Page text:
In 2007 Pittsburgh was rated as "America’s Most Livable City" (Places Rated Almanac), and this past January it was crowned as the 6th best city in "Top Ten Places Where They are Hiring" (Forbes). Both of these rankings received a lot of media coverage and were embraced by local officials as proof of how well the City and region are doing.
We cautioned at the times of these releases that the methodology of such rankings is questionable and misleading. Now Business Week magazine has released a report claiming Pittsburgh is the 14th "Most Unhappy City" in the nation. Not surprisingly, there is hardly a mention of this new ranking in the media, nor have local officials rushed to comment on the Business Week ranking.
Business Week prepared its ranking by folding together rates of depression, suicide, unemployment, and property and violent crime to determine the "Unhappiest Cities" (actually not cities, but the 50 largest metro areas). There were some surprising (Nashville, Memphis) and some not so surprising (Detroit, St. Louis, Cleveland) selections among the top 20 "Saddest" cities. Pittsburgh’s December 2008 unemployment rate (5.6%) was the lowest of cities in the top 20. Only Nashville (6%), Cincinnati (6.4%) and Tucson (6.9%) came close. As the recession deepens who knows how those rates would change and how the "unhappiness index" would be altered if the list would be revisited.
Several metro areas we are told are models for Pittsburgh to emulate because they have gone through the process of merging city and county governments actually had higher unemployment rates than unconsolidated Pittsburgh: Jacksonville (7.6%), Indianapolis (7.2%), and Louisville (7.5%).
City boosters, if they were to comment, would likely be quick to dismiss the Business Week ranking as a silly one. And indeed, these multi-factor rating systems that use unweighted rankings on the variables selected are not scientifically rigorous or meaningful. They are ways for magazines to crank out articles with a high probability of generating controversy and readership gains. Unfortunately for the City boosters who glommed on to and ballyhooed the "Most Livable City" or the Forbes "Places Where They Are Hiring" rankings, the same flawed methodology was employed.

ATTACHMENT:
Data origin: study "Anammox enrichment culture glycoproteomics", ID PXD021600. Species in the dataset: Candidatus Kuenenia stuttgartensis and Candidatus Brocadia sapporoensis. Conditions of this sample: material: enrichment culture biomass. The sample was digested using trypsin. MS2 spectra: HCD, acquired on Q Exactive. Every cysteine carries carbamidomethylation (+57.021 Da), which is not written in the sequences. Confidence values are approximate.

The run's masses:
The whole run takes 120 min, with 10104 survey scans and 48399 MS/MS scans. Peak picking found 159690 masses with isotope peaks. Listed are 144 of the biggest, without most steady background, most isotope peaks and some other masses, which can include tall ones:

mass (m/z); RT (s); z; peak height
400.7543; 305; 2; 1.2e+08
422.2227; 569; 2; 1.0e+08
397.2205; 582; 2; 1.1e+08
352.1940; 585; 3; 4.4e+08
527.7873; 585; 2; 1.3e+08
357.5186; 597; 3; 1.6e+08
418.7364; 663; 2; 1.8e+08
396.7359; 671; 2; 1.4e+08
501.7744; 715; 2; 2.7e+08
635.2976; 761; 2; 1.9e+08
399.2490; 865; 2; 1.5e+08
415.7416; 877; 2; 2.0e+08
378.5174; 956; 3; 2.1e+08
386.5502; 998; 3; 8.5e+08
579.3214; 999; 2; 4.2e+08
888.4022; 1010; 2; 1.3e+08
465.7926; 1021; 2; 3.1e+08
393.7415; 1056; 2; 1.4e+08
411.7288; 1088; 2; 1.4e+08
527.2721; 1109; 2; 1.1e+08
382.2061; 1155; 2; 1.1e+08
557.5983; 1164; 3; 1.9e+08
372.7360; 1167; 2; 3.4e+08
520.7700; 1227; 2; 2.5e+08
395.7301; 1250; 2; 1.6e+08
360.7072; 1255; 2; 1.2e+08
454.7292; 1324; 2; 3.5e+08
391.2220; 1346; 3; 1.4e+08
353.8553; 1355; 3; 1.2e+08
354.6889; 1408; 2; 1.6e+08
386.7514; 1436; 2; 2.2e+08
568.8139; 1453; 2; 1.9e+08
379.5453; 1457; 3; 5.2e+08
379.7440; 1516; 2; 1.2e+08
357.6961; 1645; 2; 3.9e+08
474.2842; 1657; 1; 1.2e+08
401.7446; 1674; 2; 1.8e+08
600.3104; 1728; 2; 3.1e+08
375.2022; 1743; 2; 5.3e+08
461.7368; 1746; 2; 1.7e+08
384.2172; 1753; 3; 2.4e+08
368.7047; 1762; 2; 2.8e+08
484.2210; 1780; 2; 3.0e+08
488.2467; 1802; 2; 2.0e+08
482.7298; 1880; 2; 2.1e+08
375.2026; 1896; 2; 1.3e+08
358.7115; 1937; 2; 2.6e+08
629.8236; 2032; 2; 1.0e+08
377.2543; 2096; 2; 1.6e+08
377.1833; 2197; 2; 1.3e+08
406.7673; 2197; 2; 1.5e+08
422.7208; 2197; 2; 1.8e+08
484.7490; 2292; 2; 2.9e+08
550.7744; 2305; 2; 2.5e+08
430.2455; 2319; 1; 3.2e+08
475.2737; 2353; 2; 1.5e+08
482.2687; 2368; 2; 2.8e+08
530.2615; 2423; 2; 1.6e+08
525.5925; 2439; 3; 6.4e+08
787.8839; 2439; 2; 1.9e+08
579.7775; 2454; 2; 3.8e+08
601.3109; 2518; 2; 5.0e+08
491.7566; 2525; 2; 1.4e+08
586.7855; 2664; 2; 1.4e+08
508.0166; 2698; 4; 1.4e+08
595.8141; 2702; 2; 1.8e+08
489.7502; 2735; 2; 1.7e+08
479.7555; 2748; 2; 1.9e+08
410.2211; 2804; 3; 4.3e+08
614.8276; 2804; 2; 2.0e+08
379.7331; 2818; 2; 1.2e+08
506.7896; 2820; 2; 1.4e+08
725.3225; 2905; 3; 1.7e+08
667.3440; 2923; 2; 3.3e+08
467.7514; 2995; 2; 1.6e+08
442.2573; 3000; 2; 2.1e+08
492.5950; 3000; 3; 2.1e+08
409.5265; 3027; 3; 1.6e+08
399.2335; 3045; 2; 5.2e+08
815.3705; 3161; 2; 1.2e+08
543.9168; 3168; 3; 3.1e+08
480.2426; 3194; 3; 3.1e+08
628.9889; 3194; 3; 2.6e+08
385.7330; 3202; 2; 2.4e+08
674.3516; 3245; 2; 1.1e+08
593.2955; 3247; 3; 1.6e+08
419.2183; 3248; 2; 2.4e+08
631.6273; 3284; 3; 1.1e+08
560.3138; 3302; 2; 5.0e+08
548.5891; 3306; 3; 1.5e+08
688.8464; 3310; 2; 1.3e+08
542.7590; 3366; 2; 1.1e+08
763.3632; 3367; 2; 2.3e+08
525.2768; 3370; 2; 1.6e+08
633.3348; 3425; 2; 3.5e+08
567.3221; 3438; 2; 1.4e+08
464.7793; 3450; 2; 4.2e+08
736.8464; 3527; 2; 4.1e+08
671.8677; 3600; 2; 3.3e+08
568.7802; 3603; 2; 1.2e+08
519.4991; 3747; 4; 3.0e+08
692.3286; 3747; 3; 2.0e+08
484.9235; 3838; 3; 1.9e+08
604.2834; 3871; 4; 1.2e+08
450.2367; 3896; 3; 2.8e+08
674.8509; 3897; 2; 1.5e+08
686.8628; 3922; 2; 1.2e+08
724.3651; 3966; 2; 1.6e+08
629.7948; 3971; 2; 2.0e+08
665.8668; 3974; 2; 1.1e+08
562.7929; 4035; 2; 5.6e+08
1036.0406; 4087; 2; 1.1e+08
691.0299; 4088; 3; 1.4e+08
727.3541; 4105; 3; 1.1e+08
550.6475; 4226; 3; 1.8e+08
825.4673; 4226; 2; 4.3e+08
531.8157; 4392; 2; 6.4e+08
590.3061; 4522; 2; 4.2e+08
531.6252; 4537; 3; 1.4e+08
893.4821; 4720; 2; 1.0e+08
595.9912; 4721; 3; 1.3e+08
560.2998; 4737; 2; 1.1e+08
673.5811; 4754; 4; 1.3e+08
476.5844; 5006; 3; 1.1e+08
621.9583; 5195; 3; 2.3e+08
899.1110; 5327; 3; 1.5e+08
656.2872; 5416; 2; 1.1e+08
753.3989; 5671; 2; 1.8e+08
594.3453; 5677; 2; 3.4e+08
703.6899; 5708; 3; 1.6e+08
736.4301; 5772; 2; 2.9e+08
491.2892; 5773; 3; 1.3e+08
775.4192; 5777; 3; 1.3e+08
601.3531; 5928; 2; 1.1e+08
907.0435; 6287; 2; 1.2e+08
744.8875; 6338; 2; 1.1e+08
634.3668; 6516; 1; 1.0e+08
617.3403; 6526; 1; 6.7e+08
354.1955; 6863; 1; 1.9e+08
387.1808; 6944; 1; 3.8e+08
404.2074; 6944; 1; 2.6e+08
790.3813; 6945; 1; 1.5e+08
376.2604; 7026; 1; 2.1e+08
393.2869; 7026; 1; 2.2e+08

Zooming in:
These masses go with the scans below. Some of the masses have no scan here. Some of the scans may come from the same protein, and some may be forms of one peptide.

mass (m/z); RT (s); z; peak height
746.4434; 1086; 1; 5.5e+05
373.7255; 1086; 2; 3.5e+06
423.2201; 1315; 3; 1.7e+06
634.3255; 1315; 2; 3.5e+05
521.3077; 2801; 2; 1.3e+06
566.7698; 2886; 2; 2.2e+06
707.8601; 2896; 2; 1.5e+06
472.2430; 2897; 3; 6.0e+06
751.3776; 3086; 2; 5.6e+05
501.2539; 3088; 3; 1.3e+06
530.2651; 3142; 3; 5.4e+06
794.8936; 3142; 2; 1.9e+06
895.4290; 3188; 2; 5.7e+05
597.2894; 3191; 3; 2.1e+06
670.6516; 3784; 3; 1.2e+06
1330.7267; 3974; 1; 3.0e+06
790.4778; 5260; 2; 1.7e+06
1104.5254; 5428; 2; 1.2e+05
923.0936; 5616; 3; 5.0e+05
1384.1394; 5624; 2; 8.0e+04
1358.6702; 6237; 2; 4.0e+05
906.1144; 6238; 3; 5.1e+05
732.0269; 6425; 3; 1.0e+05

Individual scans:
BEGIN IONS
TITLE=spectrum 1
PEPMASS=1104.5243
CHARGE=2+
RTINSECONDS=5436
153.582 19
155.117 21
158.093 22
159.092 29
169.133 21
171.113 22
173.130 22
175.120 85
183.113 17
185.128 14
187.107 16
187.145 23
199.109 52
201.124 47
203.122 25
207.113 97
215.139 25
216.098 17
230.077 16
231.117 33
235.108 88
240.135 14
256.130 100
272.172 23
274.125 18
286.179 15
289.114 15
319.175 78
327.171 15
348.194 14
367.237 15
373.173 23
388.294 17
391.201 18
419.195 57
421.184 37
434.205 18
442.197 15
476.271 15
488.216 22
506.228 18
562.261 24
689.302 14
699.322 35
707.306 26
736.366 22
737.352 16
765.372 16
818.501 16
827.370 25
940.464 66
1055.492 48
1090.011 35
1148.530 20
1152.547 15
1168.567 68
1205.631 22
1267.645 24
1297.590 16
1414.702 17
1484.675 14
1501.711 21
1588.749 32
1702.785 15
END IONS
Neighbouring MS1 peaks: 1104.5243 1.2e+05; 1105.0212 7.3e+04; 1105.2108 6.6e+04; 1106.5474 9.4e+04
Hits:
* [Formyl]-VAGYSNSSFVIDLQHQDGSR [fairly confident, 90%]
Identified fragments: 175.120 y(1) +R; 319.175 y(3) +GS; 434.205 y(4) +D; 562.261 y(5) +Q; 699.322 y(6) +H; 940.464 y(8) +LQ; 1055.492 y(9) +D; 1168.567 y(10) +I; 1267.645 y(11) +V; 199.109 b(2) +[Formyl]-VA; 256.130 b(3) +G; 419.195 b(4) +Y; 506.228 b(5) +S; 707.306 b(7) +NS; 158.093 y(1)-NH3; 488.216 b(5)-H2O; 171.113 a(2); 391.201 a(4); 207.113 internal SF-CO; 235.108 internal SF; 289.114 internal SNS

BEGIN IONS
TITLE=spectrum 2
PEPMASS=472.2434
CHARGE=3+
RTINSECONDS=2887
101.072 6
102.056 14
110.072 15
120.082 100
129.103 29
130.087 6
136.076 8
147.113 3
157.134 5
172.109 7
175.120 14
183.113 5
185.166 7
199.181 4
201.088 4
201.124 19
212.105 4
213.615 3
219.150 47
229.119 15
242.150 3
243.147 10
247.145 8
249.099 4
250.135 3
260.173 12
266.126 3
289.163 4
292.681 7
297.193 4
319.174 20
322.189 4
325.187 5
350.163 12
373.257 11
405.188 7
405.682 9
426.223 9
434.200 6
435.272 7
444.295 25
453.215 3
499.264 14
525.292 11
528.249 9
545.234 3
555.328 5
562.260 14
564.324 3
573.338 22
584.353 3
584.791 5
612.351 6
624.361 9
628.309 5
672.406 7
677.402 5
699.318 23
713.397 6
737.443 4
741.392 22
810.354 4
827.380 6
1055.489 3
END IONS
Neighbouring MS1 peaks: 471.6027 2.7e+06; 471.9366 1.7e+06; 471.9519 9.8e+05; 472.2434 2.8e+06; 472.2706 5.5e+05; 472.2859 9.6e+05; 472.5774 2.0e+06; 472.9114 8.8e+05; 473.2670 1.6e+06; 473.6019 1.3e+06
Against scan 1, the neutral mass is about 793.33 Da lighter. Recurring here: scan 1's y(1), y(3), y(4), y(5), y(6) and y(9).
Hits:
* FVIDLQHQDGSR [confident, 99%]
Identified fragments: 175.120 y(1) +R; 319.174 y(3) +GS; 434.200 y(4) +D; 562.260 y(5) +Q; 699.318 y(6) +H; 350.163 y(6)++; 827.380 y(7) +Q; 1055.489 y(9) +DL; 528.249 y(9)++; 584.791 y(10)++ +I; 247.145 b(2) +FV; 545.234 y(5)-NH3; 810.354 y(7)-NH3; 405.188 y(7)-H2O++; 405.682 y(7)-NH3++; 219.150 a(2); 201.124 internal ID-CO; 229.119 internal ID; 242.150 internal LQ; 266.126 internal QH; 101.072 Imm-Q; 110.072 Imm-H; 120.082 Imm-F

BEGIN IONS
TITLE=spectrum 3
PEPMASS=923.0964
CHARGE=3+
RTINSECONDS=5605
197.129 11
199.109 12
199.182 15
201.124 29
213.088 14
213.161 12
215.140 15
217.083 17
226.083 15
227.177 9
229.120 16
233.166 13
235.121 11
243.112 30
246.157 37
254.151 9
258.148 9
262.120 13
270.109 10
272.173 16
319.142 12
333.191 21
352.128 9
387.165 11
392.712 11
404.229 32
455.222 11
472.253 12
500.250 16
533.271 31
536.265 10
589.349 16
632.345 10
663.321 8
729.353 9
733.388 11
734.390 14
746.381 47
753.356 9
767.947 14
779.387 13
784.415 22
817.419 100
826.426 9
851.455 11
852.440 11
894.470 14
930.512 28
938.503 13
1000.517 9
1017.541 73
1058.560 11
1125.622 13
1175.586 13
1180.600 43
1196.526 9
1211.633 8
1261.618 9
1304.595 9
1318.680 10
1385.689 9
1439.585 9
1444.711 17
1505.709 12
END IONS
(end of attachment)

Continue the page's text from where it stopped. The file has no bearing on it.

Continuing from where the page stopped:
Consider that Pittsburgh’s "Most Livable" ranking came about even though Pittsburgh did not score high on any of the factors the ranking used. The area’s highest ranking on any individual measure of livability was 23rd. The region was in the middle of the pack on most measures but still managed to garner "Most Livable" status. Ironically, cities that had appeared on or even won the "Most Livable" title in rankings a few years earlier disappeared from the top ten entirely, despite the fact that they had significantly outperformed Pittsburgh on key factors such as job and population growth between publications of the "Livability" ranking.
Likewise, the supporting information for the Forbes survey showed the unemployment rate and included a note that the area is strong on health and education; not untrue, but enough to sway a location decision? Certainly it did not take into account small business births or startups in its ranking. Nor did it consider the fact that the region has had no net job gains since 2001 with losses in several sectors offsetting the job growth in the education and health sectors.
Note that Seattle was the only other city besides Pittsburgh to appear on all three lists, ranking as 3rd "Most Livable", 8th on "Best Places for Hiring", yet 20th "Most Unhappy". There is clearly a need for rankings preparers to talk to each other.
Bottom line: These rankings make good news stories items, but should be taken for what they are rather than as serious city to city comparisons. If someone wants to look at a tried and true indicator of how livable or how satisfied or how attractive a place is, they should examine changes in population over time—especially out-migration numbers.
Eric Montarti, Senior Policy Analyst Jake Haulk, Ph.D., President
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